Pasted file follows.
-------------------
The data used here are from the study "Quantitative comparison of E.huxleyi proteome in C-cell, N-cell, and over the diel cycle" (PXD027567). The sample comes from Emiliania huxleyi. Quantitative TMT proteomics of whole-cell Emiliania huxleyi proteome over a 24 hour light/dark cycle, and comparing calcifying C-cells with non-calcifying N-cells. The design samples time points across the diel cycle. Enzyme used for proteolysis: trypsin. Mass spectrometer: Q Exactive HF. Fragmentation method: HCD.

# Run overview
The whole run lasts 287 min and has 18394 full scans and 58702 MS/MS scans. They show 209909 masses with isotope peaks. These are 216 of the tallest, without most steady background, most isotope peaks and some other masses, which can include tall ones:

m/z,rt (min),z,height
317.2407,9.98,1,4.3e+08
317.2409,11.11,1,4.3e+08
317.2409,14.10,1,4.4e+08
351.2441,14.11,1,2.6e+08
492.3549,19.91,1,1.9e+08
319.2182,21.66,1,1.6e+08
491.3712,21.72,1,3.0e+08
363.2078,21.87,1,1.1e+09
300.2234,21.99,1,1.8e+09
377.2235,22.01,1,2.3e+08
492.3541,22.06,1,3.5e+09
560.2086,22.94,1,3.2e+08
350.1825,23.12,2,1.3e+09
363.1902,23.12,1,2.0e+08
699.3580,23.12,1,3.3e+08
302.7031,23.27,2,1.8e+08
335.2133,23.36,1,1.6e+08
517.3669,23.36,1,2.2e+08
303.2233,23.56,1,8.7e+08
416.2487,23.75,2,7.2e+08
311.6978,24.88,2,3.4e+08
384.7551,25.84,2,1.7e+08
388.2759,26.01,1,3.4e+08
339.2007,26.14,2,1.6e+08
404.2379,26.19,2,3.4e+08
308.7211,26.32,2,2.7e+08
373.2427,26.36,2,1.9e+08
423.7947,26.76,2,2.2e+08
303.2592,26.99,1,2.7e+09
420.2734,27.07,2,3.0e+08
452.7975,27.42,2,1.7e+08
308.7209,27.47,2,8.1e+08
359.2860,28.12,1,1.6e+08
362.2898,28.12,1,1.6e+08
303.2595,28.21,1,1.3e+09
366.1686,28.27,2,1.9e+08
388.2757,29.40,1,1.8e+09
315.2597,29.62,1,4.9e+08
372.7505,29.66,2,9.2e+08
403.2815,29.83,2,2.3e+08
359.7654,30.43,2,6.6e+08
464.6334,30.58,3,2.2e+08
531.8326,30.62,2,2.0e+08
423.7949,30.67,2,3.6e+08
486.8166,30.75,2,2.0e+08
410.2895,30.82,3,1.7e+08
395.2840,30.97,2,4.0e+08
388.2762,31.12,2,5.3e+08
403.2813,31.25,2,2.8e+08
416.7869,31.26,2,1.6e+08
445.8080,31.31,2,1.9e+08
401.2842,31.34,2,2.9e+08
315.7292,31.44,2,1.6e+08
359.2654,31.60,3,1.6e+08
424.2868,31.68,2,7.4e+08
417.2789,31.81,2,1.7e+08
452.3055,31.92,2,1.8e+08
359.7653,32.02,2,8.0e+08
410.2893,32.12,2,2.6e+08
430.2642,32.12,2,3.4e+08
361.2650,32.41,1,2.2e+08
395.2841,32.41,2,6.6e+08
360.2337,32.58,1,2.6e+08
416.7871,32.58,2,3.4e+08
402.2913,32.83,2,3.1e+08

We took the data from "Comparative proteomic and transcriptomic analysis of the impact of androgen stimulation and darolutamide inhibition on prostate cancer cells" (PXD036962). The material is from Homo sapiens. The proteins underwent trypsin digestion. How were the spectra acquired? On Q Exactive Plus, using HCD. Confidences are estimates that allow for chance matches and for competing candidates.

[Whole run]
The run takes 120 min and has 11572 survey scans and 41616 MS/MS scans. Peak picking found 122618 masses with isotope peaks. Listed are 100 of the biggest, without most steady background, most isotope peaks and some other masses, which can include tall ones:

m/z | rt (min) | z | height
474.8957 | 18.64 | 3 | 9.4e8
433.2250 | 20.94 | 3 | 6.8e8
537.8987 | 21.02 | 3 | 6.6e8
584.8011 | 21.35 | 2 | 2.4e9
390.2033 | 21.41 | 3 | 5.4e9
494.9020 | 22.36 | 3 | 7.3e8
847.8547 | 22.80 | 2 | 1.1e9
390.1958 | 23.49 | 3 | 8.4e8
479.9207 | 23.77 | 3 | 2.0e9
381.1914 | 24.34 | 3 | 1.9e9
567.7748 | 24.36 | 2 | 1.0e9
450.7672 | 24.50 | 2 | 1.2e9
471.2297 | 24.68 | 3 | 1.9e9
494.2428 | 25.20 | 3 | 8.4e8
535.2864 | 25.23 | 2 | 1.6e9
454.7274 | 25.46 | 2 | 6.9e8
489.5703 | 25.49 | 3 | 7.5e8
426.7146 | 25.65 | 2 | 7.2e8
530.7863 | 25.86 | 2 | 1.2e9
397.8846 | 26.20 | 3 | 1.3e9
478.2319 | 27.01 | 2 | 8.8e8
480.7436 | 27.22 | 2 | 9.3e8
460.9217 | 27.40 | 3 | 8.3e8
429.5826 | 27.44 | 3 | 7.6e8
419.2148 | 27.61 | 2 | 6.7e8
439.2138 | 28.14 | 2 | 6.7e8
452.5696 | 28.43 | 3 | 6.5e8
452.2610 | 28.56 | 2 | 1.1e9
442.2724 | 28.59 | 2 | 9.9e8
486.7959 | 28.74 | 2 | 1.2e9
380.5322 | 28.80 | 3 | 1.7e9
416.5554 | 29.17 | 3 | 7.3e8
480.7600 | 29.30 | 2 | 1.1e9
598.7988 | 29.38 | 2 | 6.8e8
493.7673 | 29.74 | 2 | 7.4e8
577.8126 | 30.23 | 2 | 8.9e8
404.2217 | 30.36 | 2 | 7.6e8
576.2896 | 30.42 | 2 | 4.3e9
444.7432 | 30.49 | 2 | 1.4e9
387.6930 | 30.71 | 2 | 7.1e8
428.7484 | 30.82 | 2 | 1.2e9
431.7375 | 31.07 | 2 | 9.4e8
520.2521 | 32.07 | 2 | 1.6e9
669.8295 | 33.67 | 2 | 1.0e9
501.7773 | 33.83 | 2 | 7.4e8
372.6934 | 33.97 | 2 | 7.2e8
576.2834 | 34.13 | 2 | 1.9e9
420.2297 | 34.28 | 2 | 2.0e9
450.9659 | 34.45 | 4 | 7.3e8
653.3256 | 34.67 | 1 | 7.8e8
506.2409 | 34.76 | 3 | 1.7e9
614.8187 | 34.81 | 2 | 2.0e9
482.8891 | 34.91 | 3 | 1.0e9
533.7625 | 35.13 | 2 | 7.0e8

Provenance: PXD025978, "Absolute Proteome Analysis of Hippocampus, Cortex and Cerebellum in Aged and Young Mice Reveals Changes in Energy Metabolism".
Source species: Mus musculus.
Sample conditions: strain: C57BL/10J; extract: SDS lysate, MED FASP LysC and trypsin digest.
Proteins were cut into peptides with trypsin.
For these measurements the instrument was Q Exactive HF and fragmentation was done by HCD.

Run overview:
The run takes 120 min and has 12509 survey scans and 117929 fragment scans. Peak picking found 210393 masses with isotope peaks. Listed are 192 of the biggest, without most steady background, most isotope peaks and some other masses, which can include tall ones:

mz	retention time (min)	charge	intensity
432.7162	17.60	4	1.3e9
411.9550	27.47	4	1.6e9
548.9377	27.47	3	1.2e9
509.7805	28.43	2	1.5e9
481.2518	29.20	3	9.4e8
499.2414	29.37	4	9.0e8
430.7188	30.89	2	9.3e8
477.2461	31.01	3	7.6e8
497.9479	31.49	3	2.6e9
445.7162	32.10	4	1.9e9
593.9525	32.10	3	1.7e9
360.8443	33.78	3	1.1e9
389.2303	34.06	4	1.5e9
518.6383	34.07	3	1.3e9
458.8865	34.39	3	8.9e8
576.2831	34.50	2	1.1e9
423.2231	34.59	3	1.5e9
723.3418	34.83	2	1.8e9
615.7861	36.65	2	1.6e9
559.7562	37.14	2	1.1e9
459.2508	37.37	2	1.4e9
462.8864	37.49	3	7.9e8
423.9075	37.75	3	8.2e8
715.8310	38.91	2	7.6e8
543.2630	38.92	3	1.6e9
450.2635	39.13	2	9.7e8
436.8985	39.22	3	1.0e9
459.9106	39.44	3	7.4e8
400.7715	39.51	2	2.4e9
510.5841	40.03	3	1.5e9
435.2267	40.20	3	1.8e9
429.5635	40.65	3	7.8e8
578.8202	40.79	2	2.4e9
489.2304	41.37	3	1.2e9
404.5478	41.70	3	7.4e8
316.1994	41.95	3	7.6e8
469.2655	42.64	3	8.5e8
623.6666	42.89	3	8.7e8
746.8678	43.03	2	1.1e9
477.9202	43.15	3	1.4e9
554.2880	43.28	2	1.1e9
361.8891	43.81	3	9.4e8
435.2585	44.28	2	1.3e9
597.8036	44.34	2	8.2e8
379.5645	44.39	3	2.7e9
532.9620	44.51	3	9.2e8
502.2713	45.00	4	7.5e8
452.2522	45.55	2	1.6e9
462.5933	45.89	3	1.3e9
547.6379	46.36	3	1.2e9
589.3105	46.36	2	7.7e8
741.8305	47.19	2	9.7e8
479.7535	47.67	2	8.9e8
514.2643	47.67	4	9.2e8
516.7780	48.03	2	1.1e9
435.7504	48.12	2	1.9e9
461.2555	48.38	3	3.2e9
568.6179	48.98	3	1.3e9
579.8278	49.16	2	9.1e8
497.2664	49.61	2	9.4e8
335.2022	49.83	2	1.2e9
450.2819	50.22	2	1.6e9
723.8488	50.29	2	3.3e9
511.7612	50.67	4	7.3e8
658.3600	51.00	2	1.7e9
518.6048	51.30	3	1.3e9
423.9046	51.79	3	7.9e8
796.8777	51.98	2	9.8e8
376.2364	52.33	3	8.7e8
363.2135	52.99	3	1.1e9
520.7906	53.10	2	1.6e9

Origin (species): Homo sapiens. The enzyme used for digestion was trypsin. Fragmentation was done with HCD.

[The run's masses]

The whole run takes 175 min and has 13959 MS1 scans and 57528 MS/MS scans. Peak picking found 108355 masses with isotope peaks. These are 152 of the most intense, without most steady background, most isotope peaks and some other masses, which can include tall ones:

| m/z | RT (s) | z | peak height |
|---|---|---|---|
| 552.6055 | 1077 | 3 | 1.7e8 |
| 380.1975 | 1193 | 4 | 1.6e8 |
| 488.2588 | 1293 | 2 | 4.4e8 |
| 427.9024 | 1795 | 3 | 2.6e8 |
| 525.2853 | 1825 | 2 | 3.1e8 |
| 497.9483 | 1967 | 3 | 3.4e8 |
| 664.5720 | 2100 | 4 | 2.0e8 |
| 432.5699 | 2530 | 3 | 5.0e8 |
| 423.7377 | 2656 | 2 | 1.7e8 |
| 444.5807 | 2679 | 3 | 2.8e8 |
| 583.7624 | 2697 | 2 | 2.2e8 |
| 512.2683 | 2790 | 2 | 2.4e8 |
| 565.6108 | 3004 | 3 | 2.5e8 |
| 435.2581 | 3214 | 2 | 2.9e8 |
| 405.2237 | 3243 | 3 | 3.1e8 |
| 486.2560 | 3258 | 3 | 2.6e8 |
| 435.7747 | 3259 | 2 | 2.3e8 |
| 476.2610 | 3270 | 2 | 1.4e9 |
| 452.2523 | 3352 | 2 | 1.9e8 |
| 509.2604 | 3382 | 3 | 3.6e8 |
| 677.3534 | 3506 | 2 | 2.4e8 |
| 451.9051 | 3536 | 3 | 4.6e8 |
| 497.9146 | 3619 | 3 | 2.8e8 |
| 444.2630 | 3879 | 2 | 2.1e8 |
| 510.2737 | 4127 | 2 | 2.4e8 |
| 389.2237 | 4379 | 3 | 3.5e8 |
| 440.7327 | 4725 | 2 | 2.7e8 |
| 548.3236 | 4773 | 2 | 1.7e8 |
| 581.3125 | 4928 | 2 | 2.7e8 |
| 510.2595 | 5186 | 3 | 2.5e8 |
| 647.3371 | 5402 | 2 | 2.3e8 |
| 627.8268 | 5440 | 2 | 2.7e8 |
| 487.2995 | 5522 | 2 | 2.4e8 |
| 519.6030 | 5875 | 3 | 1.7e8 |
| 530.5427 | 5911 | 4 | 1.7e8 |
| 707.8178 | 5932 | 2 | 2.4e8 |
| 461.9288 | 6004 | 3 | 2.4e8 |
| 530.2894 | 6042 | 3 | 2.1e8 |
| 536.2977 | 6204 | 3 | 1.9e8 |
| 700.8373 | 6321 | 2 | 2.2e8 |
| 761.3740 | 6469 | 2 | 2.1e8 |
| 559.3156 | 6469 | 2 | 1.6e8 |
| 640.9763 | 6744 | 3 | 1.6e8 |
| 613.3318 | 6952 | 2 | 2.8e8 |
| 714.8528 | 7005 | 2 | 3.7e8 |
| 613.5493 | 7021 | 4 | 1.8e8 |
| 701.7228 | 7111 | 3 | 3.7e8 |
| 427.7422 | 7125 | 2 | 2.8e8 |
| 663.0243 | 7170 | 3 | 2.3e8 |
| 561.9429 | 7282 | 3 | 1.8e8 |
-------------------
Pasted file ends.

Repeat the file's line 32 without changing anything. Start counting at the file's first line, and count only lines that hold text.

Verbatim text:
423.7947,26.76,2,2.2e+08